• Swap Ratio Valuation • In case of a merger valuation, the emphasis is on arriving at the relative values of the shares of the merging companies to facilitate determination of the swap ratio – Hence, the purpose is not to arrive at absolute values of the shares of the companies • The key issue to be addressed is that of fairness to all shareholders – This is particularly important where the shareholding pattern and shareholders vary between the two companies • There are established legal precedence for merger valuation methodologies – Valuer’s role is to incorporate case specific factors and use appropriate methodologies so as to determine a fair ratio – Usually, best to give weight ages to valuation by all methods – Market price method and Earnings methods dominate.
    • Registered Valuer Companies Act, 2013
    • Registered Valuers Registered Valuers Stock, Shares, Debentures, Securities, Goodwill Financial Valuer Technical Valuer Property Persons eligible to apply for being Registered as Valuer • A Chartered Accountant, • Member of the Institute of Company Secretary or Cost Engineers or Member of Accountant in whole time the Institute of Architects practice or retired member in whole time practice. of Shall have 5 Years of Continuous Experience, Post Qualification Indian Corporate law Shall have 5 Years of Continues Experience, Post Qualification Service or any other person as prescribed. • A Merchant Banker registered with SEBI and • A person or firm or LLP or which has in employment Merchant under possessing it carrying CA/CS/CWA out for (signing) Valuation by such qualified persons. Banker both qualifications may act in dual capacity. Registered Valuer to be appointed by Audit Committee or in its absence by the Board of Directors.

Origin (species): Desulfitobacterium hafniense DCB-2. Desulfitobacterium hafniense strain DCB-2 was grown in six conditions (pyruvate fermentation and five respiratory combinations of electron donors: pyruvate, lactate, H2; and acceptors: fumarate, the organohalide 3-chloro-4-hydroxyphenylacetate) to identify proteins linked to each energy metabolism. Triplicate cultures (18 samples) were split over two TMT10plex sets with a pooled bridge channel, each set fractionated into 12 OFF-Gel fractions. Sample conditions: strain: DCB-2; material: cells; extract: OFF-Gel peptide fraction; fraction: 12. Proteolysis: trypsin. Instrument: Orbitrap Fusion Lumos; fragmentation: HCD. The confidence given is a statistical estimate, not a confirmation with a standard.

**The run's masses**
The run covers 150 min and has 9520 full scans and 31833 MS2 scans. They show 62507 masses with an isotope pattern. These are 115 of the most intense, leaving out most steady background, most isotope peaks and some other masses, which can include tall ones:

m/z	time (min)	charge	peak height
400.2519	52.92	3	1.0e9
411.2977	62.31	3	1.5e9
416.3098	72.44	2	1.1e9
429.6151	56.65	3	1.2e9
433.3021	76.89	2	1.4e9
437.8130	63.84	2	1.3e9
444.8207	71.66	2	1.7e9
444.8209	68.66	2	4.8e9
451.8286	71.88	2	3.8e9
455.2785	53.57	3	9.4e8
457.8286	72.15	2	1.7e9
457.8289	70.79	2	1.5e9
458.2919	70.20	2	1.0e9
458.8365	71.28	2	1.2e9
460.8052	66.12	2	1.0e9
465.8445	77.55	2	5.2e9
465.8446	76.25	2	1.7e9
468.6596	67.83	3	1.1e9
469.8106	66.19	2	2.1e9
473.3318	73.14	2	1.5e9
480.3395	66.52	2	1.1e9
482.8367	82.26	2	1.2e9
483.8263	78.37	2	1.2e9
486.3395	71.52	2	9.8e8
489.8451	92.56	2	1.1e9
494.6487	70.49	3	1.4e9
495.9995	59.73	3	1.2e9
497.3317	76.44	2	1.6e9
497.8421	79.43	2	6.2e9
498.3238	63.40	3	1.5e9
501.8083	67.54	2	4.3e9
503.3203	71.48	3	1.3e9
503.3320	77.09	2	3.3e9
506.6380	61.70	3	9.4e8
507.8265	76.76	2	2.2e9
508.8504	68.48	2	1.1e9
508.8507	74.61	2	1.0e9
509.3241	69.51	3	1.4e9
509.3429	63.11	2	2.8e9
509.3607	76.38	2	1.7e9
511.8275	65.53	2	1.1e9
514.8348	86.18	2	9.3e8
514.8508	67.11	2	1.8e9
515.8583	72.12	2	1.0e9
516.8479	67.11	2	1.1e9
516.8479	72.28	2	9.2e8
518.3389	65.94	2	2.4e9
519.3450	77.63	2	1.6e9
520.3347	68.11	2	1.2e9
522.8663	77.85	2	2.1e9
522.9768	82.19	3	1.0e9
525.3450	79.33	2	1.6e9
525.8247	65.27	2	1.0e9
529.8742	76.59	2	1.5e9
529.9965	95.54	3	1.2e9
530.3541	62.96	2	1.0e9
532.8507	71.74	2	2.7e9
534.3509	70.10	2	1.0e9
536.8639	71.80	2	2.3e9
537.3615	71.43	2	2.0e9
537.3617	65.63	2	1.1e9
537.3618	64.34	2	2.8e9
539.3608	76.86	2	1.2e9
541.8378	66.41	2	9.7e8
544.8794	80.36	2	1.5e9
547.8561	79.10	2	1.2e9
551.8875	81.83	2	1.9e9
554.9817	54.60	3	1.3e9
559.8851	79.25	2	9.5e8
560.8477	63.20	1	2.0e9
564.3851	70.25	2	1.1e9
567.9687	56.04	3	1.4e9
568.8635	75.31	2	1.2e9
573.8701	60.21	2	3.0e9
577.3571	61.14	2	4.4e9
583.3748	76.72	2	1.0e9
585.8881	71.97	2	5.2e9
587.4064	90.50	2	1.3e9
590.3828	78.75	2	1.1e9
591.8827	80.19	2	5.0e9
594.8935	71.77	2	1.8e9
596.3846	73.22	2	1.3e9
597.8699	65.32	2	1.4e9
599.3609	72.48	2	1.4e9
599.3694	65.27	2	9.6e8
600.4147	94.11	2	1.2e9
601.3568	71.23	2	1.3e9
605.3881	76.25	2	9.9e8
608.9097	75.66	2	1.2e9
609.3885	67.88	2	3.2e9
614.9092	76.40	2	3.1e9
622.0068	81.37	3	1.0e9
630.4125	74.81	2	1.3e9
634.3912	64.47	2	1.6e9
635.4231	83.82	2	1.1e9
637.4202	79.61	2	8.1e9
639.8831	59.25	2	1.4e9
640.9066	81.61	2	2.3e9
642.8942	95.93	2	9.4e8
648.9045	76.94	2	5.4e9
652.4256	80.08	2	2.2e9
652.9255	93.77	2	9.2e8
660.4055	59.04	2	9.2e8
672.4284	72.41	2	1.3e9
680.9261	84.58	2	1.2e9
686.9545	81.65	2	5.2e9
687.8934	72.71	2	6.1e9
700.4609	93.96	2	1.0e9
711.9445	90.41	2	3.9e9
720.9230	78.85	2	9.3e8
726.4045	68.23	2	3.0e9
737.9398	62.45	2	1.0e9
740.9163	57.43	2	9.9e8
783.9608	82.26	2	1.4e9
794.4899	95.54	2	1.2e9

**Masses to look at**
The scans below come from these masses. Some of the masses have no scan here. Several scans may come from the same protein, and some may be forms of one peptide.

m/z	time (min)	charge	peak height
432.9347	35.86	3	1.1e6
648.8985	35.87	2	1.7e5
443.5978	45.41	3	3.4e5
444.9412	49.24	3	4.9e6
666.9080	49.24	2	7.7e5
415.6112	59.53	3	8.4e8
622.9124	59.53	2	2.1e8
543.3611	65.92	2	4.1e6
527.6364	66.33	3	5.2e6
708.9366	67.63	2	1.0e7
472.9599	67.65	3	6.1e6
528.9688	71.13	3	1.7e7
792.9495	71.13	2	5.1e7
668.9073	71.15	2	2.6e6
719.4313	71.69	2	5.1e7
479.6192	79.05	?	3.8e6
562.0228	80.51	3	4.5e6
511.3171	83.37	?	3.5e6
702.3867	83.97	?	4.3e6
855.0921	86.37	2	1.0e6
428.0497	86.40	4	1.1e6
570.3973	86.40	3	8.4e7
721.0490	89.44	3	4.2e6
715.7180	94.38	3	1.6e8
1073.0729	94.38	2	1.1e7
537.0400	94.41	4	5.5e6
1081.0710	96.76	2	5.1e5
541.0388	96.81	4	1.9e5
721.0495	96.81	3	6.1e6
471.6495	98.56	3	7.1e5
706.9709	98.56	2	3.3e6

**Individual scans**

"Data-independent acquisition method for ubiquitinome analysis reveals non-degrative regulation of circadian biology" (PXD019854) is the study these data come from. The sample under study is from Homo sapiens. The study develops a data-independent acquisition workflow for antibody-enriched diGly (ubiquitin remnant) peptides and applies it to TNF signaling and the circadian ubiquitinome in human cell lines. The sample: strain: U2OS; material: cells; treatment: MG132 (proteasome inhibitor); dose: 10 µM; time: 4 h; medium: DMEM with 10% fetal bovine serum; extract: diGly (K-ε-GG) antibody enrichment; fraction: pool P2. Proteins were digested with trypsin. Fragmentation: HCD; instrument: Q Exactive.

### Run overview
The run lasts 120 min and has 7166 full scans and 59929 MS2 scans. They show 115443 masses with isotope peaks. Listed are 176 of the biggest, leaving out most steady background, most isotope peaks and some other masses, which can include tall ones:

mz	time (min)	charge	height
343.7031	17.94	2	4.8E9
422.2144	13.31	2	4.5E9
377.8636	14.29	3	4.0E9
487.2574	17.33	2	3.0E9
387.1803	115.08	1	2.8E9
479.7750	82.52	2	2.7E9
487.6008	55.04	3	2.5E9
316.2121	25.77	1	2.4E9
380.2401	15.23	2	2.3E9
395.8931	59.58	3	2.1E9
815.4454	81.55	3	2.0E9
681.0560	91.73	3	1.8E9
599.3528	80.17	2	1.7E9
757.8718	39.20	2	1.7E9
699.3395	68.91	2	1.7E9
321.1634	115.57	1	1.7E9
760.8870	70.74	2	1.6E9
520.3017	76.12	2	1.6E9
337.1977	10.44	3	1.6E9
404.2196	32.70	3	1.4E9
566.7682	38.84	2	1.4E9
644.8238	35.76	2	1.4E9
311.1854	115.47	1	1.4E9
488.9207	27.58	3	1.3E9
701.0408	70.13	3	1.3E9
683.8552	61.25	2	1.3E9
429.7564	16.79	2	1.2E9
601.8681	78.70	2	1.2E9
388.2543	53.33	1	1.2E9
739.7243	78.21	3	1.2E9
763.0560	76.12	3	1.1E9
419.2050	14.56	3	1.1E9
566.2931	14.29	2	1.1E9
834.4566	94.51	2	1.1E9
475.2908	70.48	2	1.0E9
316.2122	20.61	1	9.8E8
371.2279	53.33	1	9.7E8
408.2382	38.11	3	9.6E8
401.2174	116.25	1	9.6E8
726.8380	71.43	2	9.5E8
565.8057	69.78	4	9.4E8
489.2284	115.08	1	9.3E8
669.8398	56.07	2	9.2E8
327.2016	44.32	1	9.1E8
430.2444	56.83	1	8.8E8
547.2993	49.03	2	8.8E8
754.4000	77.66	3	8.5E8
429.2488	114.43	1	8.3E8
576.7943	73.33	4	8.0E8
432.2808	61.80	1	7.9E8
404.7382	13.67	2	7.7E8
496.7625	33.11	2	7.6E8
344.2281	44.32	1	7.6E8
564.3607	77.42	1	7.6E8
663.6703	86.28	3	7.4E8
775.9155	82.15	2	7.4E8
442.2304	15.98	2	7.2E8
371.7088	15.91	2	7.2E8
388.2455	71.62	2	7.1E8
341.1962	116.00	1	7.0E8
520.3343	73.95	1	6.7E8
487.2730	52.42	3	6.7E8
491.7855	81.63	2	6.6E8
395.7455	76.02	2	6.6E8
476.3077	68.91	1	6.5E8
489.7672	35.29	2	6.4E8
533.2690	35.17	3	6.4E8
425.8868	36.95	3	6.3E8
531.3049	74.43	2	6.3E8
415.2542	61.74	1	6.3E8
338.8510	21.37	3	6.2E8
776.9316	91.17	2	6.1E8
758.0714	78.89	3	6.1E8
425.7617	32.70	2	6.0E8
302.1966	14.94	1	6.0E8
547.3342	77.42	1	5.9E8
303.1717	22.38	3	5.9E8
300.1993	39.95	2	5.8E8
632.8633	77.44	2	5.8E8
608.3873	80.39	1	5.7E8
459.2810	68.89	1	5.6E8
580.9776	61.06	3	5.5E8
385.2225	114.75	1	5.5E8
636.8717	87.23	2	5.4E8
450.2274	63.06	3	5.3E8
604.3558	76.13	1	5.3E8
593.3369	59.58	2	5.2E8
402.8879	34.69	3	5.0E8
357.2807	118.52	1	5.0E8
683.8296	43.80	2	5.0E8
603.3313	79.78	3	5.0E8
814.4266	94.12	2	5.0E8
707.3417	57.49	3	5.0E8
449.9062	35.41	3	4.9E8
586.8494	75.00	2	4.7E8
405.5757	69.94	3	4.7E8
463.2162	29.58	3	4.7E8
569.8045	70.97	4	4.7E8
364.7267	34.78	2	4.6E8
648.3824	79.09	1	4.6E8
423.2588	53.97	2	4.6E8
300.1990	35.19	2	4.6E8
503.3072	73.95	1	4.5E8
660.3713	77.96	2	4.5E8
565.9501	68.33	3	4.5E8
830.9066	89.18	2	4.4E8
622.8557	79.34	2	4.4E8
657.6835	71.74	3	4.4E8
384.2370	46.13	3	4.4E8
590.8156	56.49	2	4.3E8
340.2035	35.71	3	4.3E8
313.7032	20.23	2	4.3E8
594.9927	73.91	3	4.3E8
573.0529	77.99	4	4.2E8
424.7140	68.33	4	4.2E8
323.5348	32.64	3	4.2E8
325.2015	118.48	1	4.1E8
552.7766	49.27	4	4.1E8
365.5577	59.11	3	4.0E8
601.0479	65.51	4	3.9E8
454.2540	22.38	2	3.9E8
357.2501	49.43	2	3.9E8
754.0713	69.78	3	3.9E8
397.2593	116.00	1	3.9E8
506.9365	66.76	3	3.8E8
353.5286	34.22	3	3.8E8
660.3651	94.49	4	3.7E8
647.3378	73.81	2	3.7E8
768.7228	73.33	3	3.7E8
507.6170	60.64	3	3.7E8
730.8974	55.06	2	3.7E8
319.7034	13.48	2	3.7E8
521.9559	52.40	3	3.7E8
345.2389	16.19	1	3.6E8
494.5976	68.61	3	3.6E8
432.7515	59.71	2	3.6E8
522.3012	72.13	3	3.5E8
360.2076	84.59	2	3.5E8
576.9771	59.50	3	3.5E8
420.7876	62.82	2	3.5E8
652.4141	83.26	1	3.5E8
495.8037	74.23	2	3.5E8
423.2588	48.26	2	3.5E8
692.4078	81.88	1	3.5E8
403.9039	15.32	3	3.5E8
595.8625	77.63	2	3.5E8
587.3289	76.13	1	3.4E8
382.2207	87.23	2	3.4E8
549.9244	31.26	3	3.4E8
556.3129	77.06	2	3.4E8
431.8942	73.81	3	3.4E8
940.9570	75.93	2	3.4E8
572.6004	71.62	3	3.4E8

• Registered Valuers Registered Valuers (Financial Valuation) Value Responsibilities • Valuer to make impartial, true and fair valuation • Not undertake valuation if directly or indirectly interested • Exercise due diligence • Valuation to be done as per rules Upon contravention • Fine – 25,000 to 100,000 With intention to defraud • Imprisonment upto 1 year and • Fine- 1,00,000 to 5,00,000 Additionally upon contravention, to refund remuneration received and also liable for damages.